Not long before that (January 8), the MSU held a rally at UCI over the fighting in Gaza. On this occasion, the Jewish students and other members of the community were, indeed, out in force. Yet, in my discussions with a couple of leaders from two prominent local Jewish advocacy groups, they tried to assure me that there was no problem with hate speech at UCI. I stood there incredulous as they parried all the examples I mentioned with a flick of the wrist. When one of them quoted “one of the country’s foremost legal minds”, who had dismissed claims of anti-Semitism at UCI (Erwin Chemerinsky), I realized that I was wasting my time talking with them. (Chemerinsky is now head of UCI’s Law School.)
On Saturday, January 10, I went up to Los Angeles with a handful of fellow-bloggers and counter-protested a pro-Palestinian protest in front of the Federal Building. In total, there were about 20 of us supporting Israel arrayed against a crowd of 1,500-2000 (who were not too happy to see us). Only the LAPD managed to keep the crowd a safe distance away from us. Of that 20, a majority were not Jewish.
On Saturday, January 31, I attended an event at UCI entitled; “Whither the Levant”, an all-day festival of pro-Palestinian university professors including radical historian Norman Finklestein bashing Israel and the US over the current conflict. There were anywhere from 50-150 people in the room at any one time depending on the item on the agenda. I was virtually the only person who spoke up for Israel, which incited an eruption of anger in the crowd when I criticized the tactic of Hezbollah and Hamas of situating themselves in the middle of population centers when engaged in fighting Israeli troops leading to increased civilian deaths.
I realize that the above two events took place on Saturday, the Jewish Sabbath, and that is a factor. Indeed, it appears that many of these anti-Israel events are deliberately planned on Saturdays to keep Jewish attendance down.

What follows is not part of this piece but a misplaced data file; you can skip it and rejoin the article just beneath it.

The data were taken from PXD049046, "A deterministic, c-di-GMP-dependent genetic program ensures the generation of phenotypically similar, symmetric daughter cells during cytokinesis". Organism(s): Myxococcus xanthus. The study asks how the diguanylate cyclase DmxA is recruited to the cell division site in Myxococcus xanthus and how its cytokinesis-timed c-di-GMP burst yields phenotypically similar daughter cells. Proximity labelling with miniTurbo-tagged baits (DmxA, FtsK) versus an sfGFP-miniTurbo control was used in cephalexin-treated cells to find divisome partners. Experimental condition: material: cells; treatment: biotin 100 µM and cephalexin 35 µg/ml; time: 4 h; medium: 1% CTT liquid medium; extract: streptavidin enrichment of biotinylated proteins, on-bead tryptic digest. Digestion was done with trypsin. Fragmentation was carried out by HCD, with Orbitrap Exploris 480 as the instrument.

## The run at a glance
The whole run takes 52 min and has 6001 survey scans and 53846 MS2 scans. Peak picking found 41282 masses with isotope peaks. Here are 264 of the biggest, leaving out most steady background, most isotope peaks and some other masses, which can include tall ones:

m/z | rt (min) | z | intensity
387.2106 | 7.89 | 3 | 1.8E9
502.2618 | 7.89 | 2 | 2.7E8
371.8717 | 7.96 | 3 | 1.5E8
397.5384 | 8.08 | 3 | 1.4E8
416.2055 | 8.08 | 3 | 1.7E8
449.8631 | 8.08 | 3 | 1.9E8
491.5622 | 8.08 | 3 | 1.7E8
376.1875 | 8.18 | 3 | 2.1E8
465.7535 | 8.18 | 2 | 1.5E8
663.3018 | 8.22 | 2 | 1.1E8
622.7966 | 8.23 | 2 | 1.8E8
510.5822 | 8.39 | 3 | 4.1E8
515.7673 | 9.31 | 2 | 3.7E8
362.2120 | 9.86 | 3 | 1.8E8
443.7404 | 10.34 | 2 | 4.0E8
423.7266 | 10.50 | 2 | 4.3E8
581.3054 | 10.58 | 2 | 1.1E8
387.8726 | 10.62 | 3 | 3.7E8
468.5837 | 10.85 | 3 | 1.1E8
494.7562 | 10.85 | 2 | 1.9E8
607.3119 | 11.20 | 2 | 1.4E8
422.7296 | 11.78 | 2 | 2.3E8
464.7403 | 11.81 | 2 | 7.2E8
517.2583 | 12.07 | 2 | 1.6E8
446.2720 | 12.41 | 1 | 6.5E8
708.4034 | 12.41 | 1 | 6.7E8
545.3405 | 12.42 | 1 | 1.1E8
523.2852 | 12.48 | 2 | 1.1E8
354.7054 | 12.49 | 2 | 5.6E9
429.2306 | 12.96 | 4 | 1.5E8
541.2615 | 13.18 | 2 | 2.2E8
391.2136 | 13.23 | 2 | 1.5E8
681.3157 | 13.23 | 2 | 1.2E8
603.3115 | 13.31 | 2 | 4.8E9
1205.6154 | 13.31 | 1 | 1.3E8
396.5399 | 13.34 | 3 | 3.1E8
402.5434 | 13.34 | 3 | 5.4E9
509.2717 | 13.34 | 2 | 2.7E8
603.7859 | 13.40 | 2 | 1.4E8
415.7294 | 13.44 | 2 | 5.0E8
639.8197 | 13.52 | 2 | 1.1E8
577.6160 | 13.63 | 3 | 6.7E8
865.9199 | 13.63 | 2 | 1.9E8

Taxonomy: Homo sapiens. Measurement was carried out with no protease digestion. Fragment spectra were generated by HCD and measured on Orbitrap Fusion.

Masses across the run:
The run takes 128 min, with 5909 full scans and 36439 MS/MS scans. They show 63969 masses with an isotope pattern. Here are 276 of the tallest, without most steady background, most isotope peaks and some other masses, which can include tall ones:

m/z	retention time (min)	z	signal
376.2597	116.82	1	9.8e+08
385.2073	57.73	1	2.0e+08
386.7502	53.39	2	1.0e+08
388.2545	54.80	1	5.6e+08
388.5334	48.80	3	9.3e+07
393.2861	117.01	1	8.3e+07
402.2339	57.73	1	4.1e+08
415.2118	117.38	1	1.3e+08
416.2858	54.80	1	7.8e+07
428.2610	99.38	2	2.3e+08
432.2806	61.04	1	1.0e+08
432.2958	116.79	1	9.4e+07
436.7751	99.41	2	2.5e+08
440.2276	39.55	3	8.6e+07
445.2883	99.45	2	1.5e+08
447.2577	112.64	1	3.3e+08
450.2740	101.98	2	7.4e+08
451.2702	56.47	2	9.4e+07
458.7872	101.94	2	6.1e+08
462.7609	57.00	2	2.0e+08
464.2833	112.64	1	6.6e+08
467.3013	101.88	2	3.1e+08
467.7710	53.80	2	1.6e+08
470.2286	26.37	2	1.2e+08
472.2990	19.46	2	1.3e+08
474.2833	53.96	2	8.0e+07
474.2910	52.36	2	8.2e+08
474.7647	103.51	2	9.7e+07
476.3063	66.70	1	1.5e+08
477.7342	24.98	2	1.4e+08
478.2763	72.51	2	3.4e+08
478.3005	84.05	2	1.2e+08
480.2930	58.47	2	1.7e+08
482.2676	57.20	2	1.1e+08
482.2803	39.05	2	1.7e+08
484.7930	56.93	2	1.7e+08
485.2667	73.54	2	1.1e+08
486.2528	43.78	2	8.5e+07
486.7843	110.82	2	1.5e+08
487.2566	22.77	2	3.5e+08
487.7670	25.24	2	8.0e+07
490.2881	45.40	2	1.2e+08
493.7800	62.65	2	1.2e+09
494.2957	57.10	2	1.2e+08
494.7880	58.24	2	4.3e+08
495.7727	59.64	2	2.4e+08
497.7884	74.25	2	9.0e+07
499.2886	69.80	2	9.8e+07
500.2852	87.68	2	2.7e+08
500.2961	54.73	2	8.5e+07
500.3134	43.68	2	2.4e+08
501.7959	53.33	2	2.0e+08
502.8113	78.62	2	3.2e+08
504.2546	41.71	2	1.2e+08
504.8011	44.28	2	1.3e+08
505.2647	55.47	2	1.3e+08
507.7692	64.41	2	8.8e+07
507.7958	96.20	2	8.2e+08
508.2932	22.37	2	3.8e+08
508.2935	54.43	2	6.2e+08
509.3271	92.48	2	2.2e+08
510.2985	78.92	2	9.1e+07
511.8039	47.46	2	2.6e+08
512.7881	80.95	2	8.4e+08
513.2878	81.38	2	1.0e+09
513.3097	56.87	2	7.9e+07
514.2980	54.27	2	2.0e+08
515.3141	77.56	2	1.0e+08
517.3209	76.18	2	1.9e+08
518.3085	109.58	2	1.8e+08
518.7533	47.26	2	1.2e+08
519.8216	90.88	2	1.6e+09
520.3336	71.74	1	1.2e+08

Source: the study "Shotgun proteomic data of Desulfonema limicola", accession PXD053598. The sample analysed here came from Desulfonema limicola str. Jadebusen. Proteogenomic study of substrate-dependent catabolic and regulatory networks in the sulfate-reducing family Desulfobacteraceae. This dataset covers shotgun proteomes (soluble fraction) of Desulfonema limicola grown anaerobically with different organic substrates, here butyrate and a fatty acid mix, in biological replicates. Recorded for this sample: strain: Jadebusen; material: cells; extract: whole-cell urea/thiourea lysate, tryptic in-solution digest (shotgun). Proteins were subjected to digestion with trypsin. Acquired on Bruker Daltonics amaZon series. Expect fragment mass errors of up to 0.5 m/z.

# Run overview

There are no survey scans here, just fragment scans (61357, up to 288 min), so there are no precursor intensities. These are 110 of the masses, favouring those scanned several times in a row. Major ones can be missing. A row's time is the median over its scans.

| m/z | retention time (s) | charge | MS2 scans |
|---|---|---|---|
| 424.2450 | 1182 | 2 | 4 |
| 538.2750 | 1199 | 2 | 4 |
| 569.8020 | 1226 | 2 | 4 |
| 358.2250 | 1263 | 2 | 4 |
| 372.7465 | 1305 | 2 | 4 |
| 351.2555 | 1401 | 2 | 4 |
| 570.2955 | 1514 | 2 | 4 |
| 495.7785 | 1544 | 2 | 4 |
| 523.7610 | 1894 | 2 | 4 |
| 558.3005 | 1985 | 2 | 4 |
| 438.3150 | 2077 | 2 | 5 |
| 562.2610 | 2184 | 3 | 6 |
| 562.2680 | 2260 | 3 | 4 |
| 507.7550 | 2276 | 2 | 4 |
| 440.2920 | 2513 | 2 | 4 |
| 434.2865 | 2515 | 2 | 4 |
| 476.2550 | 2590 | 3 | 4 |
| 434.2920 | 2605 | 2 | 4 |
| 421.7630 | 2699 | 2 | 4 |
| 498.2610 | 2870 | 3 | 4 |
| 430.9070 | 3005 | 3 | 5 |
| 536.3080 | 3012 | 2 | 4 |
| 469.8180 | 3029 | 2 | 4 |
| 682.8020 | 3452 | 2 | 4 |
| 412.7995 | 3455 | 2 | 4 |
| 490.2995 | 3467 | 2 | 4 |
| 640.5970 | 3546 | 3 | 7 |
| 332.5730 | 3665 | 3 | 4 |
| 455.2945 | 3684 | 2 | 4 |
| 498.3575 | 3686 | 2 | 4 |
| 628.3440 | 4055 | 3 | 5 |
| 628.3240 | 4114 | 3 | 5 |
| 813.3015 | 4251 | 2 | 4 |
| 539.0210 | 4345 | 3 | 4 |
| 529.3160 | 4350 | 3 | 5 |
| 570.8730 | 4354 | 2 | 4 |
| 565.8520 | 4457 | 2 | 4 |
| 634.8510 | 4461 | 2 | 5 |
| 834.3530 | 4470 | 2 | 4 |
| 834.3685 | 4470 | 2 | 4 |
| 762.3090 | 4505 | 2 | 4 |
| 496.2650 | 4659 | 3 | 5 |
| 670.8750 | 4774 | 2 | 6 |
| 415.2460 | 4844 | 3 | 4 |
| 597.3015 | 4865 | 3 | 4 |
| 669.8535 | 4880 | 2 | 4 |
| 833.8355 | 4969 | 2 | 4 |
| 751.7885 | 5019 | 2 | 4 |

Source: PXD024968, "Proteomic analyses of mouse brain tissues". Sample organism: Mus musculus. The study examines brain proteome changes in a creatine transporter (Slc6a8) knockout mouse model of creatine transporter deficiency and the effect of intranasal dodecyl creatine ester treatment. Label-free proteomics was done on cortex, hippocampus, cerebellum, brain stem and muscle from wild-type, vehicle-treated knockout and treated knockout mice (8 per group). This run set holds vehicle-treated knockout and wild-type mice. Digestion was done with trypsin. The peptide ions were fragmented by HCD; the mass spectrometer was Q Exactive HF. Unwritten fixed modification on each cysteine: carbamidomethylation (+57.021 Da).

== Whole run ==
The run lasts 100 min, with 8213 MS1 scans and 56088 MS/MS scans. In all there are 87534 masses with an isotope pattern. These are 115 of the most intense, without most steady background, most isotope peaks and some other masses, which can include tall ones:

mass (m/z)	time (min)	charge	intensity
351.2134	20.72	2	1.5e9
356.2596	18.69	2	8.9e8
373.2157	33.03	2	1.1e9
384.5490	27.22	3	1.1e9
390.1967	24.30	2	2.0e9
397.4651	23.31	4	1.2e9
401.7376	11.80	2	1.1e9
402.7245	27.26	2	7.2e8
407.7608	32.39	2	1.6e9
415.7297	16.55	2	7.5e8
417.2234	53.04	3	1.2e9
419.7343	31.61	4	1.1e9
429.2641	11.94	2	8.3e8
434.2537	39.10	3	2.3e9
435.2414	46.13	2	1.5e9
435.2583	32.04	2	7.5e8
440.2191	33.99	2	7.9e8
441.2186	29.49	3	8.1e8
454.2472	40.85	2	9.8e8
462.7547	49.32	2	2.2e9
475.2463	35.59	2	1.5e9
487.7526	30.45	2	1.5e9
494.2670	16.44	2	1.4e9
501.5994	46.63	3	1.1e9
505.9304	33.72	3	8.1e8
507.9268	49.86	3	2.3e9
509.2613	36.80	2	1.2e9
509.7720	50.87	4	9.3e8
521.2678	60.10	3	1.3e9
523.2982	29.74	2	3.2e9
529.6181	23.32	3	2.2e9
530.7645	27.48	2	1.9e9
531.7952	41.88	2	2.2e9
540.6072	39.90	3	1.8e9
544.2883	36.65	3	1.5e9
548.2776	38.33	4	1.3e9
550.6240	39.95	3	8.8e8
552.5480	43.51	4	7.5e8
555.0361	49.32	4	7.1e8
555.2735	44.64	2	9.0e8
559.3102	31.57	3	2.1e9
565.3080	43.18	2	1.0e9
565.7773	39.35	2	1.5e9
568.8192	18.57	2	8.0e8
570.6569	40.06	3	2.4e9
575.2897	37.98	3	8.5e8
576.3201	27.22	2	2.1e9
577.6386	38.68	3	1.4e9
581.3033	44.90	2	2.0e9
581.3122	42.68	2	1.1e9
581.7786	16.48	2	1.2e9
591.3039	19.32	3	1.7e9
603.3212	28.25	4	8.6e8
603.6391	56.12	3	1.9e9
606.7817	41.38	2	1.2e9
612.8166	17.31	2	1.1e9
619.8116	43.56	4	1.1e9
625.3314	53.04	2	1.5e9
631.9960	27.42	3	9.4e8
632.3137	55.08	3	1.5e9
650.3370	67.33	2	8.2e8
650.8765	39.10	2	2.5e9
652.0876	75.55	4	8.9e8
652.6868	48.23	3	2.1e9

Nevertheless, I cannot understand the meek attitude of some Jewish figures who should be standing up and denouncing these hate-mongers. They should be confronting them face-to-face, not violently, but refuting their words forcefully and letting on-lookers know that there is another side to the story.
It is not that I feel I need moral support from anyone when I raise these issues. I don’t mind being the skunk at a garden party, and I refuse to let these radicals intimidate me even if I am alone. I will not shrink from standing up to these goons and also pointing out the moral failure of my own university in standing up to hate speech. But what I am saying to my Jewish brothers and sisters is that the world is reverting back to 1938 (Munich). The forces of evil are on the march, and the Jews once again are being made the scapegoats and the targets. We are witnessing a resurgence of anti-Semitism, first in Europe, now in the United States and most recently in Venezuela. I feel that the Jewish community in America should take a strong and united stand against this menace in our own country. We should be calling on President Obama to speak out on it. We should educate the public as to what is happening, demand the support of decent Americans, and call out universities that allow their campuses to be platforms for hatred and calls to violence.
It is time to stand up.